Could Elevated Bike Lanes Make Our Cities Faster And Healthier?

Matt Shaw Matt Shaw

Remember Back to the Future II and its flying cars and skyways? Well, it’s 2014, and there’s no sign of that happening just yet. However, we may soon be seeing bikes whiz by overhead in major cities.

Elevated bike lanes are not entirely uncommon; there’s a raised track in Switzerland and roundabouts in the Netherlands and Norway. But separating bikes from car/truck traffic has become more popular worldwide, piquing the interest of politicians such as London mayor Boris Johnson and Brooklyn borough president Marty Markowitz. Markowitz even suggested that all bike lanes in Brooklyn should be elevated.

Proponents of the system argue that elevated lanes bypass the common problem facing bike lane creation: a lack of space available on existing streets. A raised track also cuts down on conflict between bikes and cars, decreases bike commuting times, and creates a public rapid transit system at a low cost. Elevated lanes, proponents say, are even more beneficial than the “bike superhighways” being seen in Denmark and London. And of course, any project that increases access to bicycle transit can arguably translate to a healthier, less polluted city.

Today’s elevated bike lanes are small projects that are part of larger, traditional cycling paths. However, what would happen if this idea was brought to an entire city? Here are some recent proposals that focus on this particular form of green infrastructure.

Image via Foster + Partners.

London SkyCycle by Foster + Partners, London, England

This is an extremely ambitious plan for 220 km (136 miles) of elevated bike track, lofted over existing railway lines. This is the most comprehensive of all the schemes, and would completely overhaul London’s transportation system.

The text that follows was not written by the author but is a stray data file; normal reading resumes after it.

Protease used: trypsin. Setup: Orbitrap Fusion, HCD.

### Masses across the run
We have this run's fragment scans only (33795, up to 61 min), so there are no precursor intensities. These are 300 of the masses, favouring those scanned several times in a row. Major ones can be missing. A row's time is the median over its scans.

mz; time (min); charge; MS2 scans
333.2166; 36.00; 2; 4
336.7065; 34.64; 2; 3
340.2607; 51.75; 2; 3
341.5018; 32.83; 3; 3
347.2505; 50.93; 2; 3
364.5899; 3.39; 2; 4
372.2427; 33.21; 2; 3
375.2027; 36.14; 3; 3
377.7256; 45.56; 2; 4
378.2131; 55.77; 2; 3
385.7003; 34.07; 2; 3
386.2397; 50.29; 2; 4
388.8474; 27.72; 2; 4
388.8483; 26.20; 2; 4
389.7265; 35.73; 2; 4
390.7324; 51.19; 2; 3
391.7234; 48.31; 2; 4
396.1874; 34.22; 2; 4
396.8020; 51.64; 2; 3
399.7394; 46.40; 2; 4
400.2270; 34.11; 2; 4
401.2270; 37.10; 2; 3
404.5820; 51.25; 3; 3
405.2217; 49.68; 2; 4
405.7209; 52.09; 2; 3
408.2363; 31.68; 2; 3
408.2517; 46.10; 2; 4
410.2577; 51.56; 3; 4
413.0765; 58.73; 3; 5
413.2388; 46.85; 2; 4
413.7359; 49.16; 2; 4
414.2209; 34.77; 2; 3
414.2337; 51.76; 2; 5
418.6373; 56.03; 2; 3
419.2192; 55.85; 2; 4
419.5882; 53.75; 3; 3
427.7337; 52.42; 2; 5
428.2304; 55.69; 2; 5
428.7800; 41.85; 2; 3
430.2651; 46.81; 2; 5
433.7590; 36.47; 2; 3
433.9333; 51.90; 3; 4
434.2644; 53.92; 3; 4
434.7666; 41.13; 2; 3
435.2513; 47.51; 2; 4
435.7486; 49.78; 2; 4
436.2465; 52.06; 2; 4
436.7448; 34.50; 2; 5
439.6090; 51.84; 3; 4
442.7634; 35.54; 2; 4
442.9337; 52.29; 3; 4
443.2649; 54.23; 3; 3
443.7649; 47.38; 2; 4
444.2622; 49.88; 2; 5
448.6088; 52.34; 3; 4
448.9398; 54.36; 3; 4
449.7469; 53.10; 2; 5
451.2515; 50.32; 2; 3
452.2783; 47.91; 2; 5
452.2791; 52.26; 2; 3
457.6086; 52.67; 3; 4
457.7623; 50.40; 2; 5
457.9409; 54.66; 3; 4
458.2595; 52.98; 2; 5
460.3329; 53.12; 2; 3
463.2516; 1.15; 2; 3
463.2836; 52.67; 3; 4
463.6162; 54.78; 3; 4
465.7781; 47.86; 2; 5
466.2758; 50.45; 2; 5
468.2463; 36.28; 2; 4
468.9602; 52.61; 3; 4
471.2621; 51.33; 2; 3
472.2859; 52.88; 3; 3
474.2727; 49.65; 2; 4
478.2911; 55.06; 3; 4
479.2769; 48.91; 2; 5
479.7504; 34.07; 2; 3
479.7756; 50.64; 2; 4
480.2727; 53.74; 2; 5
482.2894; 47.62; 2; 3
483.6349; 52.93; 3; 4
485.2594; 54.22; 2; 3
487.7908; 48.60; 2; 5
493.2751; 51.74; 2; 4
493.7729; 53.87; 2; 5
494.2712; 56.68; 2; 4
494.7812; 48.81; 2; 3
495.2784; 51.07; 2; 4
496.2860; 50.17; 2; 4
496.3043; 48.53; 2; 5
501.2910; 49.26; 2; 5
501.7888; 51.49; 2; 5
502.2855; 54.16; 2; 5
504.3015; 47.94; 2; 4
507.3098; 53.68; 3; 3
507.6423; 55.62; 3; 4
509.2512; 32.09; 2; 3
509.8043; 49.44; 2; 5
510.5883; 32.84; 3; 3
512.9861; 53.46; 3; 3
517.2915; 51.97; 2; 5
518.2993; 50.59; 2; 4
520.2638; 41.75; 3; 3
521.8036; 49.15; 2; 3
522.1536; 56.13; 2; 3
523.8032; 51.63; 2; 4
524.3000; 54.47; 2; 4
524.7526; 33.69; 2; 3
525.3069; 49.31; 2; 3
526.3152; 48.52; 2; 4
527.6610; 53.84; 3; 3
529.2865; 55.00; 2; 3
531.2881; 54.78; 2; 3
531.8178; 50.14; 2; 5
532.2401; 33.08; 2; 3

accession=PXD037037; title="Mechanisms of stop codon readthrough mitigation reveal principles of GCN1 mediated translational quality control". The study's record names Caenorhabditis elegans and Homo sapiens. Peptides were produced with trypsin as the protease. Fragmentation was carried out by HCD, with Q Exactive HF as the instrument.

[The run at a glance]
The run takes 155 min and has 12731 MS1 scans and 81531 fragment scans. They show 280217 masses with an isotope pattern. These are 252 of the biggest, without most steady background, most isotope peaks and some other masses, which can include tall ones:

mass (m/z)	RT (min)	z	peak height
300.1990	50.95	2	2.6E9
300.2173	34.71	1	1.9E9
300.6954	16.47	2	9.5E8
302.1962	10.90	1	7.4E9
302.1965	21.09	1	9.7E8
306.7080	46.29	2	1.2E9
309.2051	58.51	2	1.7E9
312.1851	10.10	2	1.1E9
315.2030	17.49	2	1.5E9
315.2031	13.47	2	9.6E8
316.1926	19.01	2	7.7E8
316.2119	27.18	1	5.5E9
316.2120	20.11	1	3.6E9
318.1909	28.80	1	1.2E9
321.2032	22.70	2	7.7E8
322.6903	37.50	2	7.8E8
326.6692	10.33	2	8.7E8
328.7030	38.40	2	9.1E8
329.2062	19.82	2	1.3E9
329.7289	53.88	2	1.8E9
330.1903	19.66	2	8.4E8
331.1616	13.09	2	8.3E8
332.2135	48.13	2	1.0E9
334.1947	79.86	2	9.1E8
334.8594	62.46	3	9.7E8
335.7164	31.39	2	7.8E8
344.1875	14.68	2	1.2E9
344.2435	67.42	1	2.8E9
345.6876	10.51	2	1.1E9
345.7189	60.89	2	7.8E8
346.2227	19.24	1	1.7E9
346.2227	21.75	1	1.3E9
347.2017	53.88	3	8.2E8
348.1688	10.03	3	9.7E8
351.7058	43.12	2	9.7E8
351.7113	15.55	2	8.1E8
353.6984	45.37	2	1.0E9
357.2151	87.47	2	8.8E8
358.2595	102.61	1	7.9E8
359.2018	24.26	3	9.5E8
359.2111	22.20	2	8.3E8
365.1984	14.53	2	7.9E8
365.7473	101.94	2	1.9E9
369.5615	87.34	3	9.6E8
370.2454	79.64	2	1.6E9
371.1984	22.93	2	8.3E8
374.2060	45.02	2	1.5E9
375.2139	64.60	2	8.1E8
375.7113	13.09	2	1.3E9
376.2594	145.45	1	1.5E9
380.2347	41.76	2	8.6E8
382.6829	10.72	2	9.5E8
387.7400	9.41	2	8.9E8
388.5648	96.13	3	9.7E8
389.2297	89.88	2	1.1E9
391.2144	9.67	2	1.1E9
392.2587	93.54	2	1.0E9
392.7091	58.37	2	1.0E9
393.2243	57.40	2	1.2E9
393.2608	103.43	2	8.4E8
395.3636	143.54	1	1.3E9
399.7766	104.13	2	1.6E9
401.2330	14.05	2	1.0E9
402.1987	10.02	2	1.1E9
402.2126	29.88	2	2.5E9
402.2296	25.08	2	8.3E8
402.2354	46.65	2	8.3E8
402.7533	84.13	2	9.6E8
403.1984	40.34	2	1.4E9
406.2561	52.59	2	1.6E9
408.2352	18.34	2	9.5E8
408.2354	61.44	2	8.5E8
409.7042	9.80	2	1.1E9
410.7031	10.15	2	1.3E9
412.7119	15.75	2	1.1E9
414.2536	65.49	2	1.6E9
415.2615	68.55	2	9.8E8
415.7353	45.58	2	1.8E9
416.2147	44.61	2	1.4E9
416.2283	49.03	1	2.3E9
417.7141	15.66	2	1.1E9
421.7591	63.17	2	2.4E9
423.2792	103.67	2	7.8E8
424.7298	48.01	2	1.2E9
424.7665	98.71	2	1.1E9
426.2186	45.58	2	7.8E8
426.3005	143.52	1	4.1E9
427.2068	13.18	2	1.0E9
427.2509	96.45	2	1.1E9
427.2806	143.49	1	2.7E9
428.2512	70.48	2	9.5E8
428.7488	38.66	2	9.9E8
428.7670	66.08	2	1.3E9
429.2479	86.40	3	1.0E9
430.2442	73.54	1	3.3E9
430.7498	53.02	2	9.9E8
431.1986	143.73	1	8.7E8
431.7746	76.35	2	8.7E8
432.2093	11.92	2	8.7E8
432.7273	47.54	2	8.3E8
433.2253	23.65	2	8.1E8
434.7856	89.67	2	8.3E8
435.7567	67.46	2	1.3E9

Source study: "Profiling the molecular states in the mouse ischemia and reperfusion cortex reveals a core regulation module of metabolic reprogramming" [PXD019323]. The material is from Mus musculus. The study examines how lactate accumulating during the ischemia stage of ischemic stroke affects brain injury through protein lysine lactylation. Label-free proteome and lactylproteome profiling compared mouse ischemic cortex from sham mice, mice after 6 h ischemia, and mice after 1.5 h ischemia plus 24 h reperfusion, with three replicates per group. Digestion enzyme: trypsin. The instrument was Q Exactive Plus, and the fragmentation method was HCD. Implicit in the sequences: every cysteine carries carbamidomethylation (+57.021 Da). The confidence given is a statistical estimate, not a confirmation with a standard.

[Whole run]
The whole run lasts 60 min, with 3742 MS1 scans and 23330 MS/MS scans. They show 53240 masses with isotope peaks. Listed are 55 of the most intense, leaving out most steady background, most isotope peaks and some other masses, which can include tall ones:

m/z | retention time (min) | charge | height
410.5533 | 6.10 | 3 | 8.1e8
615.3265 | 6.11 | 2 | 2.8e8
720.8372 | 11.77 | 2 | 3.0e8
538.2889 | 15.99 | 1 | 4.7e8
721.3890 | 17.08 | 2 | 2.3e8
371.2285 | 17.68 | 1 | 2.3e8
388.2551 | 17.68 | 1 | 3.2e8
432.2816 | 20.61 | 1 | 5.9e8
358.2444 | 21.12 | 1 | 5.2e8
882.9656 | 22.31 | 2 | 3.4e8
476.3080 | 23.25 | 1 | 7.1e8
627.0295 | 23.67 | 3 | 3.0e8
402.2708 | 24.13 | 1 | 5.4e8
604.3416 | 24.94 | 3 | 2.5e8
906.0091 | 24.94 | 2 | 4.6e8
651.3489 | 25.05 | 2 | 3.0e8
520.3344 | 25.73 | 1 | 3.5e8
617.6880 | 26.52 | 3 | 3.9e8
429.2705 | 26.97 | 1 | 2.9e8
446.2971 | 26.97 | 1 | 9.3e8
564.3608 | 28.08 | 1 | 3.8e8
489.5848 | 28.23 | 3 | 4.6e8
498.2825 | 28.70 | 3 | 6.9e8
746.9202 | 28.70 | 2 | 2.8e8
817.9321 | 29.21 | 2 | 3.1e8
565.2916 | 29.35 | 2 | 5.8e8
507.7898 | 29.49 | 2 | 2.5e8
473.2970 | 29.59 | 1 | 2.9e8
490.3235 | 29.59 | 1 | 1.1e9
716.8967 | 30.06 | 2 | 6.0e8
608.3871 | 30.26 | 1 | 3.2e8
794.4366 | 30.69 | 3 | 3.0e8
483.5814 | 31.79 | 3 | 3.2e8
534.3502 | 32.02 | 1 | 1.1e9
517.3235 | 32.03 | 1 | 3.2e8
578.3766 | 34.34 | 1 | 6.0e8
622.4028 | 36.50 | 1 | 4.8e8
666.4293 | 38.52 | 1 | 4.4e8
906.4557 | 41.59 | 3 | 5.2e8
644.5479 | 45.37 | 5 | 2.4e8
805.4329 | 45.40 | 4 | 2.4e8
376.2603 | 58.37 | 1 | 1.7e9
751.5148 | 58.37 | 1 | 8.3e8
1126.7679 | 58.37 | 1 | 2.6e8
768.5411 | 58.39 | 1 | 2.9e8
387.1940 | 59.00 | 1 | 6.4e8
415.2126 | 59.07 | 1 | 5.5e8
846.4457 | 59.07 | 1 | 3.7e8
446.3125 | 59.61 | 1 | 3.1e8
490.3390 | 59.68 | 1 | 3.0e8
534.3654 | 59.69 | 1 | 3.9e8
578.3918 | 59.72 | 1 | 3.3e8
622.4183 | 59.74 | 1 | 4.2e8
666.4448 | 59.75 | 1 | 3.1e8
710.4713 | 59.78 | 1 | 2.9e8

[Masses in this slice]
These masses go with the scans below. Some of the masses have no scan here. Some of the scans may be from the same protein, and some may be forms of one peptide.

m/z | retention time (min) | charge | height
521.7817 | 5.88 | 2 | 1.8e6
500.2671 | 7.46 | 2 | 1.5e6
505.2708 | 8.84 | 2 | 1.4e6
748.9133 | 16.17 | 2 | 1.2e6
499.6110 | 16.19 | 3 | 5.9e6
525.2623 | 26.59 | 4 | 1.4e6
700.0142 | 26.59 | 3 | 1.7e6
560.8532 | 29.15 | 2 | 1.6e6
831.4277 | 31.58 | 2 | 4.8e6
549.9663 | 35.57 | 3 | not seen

Image via Treehugger.

Velo-City by Chris Hardwicke, Toronto, Ontario

Similar to the London project, Velo-City is a large-scale network of raised bike paths. This design uses clear tubes to protect cyclists from the weather and cut down on air resistance, allowing for speeds of up to 40 km/hr (24 mph).

Image via the Yarra River Business Association.

B1 Velowayby B1 Veloway Consortium, Melbourne, Australia

Envisioned as running alongside the rail viaduct, the B1 separates bikes from both cars and pedestrians and links Melbourne’s existing bicycle networks.

Bicimetro EkoBahn by Richard Moreta Castillo,

Like Velo-City, EkoBahn utilizes a tube style that allows for cross-ventilation, with traffic directions separated between vertically stacked tubes. This design also includes rental stations for manual and electric bikes and showering/changing facilities.

Image via Shweeb.

Shweeb by Geoff Barnett, Auckland, New Zealand

Shweeb is a human-powered monorail system, featuring weather-proof “capsules” surrounding recumbent bikes. A full-scale prototype is available for those interested in trying it out!

Image via Kolelinia.

Kolelinia by Martin Angelov, Sofia, Bulgaria

This system uses steel wire to guide bicycles over congested areas at heights of up to 4.5 meters (14 feet). Riders are secured using a harness and a clip on the end of their handle bar.